Wednesday, October 17, 2012

How To Use Ohm's Law

Probably the most important mathematical relationship between voltage, current and resistance in electricity is described as "Ohm's Law". In 1827, George Ohm developed his well-known formula concerning electricity after performing various experiments and studies. Ohm's formula is used to find out the required resistance, voltage or current values so that we can design circuits and choose the right components. For example Ohm's law is used to determine the correct resistor value in a circuit when the voltage is known and you would like to limit the current to a certain value.

Ohm's Law is defined as V = I x R, whereby V is the voltage, I is the current and R is the resistance (in Ohms). When using the equation in practice, the value of all of the components can be more easily determined by rewriting the equation. When you would like to find the current you can use I = V / R or when you like to find the resistance value you can use R = V / I.

If we write Ohm's law as I = V / R, it lets us know that the electrical current in a circuit can be calculated by dividing the voltage by the resistance. In other words, the current is directly proportional to the voltage and inversely proportional to the resistance. And so, an increase in the voltage will increase the current provided that the resistance is held constant. Alternatively, if the resistance in a circuit increases and the voltage doesn't change, the current will decrease.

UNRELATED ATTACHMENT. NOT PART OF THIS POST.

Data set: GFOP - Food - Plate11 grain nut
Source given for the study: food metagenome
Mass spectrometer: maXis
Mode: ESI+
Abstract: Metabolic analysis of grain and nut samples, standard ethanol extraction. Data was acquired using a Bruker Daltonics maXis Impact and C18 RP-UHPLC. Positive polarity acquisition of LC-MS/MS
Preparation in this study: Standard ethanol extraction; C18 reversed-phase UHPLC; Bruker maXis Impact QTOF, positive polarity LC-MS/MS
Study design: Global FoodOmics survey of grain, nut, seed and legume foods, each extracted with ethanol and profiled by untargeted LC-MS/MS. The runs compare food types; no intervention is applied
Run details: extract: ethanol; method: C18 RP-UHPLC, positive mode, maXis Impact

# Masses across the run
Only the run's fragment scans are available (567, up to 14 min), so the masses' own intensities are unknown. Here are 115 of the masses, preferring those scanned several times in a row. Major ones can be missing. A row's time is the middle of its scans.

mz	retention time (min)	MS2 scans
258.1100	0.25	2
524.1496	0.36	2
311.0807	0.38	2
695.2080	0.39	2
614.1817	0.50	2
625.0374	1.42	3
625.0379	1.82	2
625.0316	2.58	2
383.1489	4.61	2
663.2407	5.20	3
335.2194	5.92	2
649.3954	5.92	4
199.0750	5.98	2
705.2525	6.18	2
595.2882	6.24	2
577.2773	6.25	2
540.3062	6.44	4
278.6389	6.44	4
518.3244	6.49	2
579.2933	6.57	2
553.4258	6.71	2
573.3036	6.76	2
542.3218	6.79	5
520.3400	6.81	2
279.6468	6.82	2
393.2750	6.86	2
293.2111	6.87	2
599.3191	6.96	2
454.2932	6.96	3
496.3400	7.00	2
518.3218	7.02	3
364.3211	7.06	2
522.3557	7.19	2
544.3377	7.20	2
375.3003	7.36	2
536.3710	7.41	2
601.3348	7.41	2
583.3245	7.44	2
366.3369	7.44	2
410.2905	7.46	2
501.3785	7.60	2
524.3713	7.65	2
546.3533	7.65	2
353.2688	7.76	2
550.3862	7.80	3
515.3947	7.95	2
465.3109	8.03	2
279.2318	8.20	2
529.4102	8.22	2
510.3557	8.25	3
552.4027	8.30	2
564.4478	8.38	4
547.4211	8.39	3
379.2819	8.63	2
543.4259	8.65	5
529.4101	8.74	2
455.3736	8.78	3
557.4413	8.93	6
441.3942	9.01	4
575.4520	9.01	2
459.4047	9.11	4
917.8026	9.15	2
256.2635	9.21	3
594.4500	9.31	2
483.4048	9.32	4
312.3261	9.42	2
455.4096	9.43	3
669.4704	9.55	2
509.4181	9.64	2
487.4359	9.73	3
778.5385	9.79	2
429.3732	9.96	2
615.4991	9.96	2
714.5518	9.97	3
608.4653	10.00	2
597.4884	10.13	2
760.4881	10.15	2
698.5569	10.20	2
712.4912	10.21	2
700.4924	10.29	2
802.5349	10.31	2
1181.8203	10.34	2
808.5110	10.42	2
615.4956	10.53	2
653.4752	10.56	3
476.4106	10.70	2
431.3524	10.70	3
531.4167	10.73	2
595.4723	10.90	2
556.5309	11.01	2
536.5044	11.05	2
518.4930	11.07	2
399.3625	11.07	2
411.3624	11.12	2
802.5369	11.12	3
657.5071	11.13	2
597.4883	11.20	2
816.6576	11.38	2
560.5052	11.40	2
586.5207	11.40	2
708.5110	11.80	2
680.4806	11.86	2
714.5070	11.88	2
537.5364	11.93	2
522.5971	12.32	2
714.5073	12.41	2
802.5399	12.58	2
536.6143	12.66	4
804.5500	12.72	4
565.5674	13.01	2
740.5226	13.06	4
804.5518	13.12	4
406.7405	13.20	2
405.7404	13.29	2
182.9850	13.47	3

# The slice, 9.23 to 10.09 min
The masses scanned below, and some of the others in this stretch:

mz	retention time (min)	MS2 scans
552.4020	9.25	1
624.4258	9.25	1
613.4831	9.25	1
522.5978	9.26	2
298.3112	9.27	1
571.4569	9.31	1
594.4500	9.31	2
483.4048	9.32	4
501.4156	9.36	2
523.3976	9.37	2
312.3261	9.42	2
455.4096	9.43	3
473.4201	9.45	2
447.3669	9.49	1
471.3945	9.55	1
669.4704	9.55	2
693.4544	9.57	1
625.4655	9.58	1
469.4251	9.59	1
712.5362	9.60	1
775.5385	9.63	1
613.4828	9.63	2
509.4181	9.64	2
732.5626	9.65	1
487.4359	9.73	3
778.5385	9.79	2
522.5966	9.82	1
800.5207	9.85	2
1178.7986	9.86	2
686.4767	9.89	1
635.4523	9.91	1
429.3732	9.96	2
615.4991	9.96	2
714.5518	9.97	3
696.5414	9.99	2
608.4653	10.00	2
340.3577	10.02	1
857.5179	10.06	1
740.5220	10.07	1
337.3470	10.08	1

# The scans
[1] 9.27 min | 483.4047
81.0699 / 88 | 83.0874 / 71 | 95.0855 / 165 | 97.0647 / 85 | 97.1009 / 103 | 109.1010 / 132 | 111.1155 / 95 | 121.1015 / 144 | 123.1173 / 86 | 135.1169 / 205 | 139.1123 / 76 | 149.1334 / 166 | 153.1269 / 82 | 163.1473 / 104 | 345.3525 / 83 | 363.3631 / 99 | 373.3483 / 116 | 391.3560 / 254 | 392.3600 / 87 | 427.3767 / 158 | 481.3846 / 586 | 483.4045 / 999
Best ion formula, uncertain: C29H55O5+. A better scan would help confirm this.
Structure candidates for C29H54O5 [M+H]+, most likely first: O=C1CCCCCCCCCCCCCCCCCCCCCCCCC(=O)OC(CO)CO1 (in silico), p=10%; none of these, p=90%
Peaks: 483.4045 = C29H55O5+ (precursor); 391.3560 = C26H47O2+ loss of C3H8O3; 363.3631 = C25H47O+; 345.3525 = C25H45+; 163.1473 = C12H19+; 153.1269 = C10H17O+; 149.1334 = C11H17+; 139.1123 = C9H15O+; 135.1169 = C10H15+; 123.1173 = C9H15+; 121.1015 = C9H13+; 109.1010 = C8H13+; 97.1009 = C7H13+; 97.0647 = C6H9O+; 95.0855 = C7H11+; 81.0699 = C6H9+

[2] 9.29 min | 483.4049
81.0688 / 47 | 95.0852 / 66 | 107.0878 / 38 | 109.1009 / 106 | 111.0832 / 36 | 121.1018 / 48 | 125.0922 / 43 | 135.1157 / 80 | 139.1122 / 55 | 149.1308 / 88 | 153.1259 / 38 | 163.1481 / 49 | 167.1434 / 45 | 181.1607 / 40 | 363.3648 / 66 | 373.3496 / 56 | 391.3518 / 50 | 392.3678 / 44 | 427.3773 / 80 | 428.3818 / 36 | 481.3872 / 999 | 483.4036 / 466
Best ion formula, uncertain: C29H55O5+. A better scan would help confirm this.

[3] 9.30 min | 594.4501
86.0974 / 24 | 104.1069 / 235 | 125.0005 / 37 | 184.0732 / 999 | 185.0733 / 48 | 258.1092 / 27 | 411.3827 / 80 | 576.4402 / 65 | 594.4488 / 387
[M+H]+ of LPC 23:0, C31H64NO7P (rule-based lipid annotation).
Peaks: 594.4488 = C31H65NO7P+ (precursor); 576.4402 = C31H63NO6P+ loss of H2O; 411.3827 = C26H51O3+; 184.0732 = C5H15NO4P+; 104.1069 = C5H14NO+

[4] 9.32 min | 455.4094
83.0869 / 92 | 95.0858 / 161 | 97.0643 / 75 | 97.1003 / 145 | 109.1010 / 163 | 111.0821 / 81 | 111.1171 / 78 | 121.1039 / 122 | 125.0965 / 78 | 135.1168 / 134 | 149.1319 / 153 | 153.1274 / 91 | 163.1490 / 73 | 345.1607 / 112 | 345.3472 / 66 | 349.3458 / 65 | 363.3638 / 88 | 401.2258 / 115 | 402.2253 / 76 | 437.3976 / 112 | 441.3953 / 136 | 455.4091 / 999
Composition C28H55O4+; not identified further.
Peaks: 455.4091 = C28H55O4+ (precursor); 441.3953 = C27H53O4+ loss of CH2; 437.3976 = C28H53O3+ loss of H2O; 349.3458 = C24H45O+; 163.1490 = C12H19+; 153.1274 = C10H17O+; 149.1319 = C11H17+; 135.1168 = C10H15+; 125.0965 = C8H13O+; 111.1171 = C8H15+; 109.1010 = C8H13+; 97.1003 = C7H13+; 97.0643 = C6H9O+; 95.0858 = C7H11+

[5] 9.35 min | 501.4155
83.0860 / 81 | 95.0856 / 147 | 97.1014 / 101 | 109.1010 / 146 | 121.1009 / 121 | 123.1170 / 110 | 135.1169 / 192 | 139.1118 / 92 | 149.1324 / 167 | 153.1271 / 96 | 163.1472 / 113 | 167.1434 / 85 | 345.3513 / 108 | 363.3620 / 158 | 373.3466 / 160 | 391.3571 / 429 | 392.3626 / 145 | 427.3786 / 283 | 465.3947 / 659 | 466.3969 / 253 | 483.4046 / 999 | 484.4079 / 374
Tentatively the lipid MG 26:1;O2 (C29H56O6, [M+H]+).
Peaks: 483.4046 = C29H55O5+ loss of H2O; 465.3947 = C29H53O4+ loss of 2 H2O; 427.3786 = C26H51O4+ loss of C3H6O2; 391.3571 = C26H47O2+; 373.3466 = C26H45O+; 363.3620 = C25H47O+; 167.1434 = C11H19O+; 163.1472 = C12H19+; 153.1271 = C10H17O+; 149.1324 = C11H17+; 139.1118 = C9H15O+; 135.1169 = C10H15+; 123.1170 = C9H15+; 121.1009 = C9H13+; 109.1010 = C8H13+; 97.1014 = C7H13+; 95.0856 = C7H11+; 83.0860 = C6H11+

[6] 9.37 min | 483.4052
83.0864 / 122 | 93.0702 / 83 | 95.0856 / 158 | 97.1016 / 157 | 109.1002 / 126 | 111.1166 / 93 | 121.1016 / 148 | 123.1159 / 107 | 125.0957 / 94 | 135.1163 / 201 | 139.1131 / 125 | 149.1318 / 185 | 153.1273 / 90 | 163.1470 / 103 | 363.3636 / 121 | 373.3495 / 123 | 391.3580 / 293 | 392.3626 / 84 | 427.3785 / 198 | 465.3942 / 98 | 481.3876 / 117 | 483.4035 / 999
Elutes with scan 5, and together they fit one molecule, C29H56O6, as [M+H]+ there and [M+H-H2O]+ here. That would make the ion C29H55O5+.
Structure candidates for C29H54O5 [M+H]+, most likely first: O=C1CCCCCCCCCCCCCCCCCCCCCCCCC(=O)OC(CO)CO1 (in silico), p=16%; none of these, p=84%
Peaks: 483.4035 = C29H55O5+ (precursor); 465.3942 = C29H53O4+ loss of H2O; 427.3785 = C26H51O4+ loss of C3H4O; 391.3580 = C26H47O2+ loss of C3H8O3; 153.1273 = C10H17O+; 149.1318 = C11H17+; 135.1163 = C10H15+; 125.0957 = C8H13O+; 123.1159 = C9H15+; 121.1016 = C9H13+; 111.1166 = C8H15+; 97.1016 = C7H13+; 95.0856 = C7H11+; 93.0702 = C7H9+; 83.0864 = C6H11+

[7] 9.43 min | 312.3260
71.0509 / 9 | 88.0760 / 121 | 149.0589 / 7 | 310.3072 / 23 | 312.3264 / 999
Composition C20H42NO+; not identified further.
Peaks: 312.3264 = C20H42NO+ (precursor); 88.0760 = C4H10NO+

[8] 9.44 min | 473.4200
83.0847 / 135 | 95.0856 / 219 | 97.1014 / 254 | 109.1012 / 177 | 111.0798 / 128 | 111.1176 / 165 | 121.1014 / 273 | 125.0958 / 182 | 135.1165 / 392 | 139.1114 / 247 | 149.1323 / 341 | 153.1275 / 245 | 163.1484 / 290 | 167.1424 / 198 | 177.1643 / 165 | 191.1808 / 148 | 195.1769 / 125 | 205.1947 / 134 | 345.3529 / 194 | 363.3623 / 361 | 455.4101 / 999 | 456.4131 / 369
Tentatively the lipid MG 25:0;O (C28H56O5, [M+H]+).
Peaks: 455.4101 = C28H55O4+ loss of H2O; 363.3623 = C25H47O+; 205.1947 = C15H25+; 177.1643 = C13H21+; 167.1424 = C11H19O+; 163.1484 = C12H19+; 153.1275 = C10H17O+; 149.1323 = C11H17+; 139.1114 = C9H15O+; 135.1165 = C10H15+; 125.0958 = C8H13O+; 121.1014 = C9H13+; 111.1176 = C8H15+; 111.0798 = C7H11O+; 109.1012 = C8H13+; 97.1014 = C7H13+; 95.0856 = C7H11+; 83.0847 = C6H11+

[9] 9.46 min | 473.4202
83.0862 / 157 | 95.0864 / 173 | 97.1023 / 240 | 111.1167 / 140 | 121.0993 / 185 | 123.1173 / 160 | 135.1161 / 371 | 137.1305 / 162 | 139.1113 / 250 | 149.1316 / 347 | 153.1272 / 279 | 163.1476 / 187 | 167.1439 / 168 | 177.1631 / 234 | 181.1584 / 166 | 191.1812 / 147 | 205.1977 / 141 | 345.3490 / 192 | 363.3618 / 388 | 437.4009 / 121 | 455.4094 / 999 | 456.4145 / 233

If you'll want to determine the voltage in the event that the resistance as well as current are known, you can utilize the formulation V = I x R. The formula shows us that if either the current or the resistance increase in a circuit (when the other stays the same), the voltage will also have to increase.

The resistance in a circuit may be computed with R = V / I. When the current is kept constant, a rise in voltage will result in a rise in resistance. An increased current while voltage stays constant will lower resistance. It must be noted that for a wide variety of materials used as a resistor (such as metals) the resistance is fixed and does not depend on the amount of current or voltage. In semiconductors however, the resistance is often dependent on the current or voltage level.

To get a better understanding on the mathematical relationship between voltage, resistance and current, Ohm's Law is very useful.

Want to learn more about ohms law and resistors in general, than please visit the resistor guide, the most extensive resource on everything related to electrical resistors.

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